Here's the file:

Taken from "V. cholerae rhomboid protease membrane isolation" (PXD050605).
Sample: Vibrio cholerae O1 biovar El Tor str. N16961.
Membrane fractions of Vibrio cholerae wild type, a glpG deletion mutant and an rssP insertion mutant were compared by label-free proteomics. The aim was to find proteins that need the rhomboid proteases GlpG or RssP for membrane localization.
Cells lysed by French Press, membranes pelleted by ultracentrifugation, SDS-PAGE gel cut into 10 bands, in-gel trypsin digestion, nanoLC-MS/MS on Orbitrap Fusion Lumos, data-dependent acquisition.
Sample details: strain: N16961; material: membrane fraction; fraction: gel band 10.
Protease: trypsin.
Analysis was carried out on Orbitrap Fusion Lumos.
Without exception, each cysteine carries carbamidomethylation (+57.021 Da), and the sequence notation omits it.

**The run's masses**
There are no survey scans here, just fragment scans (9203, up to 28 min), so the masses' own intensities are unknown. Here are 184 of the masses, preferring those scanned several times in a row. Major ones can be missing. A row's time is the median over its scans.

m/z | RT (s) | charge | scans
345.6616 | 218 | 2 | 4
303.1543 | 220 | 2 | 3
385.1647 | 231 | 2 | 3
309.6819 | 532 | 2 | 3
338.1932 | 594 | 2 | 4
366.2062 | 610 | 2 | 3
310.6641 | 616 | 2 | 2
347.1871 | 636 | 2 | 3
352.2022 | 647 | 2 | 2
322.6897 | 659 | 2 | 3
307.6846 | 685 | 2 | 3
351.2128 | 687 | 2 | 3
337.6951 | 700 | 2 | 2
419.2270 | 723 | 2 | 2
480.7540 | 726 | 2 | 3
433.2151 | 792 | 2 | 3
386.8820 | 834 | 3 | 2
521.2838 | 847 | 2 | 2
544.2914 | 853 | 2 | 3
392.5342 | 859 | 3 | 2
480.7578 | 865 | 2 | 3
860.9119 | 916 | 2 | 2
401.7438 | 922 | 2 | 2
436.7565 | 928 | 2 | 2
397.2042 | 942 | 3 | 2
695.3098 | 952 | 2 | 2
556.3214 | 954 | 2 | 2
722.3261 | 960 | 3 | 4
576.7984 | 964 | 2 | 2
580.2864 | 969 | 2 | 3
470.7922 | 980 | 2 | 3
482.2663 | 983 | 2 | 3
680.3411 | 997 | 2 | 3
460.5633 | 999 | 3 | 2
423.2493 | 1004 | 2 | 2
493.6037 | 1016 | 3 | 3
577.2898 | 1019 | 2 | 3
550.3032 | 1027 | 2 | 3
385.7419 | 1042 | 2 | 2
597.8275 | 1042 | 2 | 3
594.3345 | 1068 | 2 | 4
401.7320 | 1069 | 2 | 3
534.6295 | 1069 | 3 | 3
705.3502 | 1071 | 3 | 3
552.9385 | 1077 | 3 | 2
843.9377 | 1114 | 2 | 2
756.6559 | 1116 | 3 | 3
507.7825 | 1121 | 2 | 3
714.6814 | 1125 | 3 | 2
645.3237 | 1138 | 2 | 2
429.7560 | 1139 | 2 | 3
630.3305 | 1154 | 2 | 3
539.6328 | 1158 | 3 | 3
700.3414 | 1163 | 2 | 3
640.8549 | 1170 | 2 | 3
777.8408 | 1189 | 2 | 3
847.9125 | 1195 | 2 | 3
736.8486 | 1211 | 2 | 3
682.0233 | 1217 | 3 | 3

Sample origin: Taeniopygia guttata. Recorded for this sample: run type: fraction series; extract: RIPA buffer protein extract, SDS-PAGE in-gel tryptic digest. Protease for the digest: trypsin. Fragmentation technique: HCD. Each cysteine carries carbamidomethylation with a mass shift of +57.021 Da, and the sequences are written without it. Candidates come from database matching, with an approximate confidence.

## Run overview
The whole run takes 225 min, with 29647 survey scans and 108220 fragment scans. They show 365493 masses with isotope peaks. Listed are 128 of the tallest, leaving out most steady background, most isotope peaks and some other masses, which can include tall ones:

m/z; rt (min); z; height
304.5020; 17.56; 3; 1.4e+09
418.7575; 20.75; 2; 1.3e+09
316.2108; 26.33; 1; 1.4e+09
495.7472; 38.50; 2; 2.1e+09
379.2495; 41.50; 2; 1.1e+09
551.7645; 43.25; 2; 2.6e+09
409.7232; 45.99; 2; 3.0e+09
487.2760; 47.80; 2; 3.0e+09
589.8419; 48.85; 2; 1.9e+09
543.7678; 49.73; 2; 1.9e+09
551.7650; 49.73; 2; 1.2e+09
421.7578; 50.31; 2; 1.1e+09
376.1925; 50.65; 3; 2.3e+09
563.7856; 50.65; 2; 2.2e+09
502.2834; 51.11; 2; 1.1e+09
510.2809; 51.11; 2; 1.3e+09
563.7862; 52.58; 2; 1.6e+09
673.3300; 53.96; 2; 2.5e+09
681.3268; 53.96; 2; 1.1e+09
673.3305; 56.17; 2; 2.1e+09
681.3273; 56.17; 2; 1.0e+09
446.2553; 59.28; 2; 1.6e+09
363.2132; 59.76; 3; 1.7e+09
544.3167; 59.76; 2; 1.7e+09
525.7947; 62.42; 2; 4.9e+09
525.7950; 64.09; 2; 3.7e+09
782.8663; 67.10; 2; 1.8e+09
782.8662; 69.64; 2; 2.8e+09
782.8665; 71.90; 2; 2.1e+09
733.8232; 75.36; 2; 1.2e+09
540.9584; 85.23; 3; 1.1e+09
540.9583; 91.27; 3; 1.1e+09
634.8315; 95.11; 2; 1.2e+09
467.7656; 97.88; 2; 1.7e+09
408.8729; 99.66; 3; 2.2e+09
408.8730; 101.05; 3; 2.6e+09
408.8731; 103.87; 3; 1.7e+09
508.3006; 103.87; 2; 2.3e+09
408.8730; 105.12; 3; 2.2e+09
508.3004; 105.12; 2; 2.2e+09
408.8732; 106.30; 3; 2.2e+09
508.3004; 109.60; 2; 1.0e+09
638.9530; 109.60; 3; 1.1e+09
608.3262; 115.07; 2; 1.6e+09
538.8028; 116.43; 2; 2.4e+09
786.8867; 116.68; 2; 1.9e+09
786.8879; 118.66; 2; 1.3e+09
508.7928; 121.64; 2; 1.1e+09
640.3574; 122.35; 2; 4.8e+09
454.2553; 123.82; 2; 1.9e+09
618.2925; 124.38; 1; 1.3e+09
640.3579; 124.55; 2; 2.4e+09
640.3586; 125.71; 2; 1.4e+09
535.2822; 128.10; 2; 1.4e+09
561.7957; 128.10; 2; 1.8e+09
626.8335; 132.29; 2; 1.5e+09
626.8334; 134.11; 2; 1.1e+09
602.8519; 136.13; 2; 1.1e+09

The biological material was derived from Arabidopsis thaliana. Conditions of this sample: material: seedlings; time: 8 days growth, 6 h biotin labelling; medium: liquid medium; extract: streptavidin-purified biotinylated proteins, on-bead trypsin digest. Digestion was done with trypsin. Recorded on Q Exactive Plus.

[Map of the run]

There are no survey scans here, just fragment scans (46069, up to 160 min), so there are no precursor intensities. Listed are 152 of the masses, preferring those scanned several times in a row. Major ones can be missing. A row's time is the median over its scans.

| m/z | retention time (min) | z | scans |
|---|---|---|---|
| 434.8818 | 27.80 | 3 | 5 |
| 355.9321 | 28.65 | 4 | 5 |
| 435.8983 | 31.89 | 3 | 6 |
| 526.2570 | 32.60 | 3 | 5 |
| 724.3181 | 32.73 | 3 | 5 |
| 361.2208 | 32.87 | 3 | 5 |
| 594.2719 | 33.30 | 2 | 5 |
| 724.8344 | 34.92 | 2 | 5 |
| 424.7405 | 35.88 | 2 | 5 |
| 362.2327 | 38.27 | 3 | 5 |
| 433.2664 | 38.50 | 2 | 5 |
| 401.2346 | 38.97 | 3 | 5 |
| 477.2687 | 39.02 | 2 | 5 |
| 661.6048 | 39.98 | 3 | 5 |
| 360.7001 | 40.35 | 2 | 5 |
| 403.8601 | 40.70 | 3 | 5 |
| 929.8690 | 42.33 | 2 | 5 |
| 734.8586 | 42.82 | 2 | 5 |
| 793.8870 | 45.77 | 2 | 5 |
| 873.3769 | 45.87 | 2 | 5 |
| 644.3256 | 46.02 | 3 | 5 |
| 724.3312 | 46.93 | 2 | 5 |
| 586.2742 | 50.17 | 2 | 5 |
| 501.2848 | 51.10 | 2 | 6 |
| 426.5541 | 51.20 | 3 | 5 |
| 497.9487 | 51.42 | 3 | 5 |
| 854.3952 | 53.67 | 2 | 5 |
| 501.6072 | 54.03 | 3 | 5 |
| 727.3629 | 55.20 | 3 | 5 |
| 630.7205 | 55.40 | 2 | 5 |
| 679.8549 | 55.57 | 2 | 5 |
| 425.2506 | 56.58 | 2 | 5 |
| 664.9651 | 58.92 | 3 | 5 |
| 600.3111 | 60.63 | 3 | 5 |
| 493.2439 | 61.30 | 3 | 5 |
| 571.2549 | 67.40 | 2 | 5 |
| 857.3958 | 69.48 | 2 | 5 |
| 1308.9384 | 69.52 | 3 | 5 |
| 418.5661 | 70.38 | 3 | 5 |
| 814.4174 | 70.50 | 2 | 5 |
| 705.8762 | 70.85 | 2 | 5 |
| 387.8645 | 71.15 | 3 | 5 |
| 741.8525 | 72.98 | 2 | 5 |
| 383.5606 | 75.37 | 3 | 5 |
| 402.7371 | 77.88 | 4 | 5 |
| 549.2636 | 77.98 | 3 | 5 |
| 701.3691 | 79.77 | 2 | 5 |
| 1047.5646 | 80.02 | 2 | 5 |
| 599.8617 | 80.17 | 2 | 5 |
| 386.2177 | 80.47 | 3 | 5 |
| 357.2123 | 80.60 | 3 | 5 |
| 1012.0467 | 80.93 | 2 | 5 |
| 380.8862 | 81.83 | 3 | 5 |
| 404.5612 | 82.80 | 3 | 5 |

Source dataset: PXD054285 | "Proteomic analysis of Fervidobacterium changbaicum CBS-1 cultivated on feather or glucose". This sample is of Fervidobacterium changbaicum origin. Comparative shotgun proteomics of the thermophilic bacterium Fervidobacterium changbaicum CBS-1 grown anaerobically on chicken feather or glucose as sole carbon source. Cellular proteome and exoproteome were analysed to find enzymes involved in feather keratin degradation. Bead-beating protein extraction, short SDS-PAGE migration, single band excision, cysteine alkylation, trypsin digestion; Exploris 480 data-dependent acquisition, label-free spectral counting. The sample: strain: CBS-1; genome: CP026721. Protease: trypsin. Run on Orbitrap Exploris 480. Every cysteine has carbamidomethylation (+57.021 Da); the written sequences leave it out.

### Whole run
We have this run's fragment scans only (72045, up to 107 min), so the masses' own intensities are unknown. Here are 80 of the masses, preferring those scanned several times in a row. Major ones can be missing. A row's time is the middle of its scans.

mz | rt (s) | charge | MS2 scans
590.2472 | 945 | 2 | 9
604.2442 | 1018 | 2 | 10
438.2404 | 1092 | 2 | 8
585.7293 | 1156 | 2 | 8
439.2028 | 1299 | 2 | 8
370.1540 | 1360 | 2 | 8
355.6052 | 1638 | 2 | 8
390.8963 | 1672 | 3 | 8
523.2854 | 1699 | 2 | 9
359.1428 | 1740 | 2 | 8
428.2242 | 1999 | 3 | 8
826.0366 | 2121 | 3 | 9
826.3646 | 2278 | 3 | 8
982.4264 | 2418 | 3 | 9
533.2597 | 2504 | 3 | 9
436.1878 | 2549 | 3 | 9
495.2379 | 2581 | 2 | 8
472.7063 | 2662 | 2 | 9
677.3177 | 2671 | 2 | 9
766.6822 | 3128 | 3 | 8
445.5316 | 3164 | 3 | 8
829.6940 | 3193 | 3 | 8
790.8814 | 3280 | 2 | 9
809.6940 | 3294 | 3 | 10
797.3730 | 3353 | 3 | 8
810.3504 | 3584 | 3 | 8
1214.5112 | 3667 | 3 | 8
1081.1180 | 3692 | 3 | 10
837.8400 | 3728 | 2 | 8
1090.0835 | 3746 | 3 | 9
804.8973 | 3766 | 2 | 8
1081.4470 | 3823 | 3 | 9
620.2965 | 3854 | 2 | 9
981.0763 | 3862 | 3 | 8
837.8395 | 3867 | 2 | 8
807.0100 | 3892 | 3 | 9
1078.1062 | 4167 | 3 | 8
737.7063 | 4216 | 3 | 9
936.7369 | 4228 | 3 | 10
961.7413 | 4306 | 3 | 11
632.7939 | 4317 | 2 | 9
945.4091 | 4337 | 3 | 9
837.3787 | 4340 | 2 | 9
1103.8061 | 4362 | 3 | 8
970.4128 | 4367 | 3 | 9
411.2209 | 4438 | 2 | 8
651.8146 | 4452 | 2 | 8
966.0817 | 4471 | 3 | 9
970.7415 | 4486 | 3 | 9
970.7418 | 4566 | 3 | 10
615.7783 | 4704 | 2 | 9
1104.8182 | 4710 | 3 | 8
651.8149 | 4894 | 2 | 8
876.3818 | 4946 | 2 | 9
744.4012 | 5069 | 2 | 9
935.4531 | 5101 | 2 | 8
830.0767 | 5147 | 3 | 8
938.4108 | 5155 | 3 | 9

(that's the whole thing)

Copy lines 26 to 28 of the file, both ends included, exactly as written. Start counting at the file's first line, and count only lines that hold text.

480.7540 | 726 | 2 | 3
433.2151 | 792 | 2 | 3
386.8820 | 834 | 3 | 2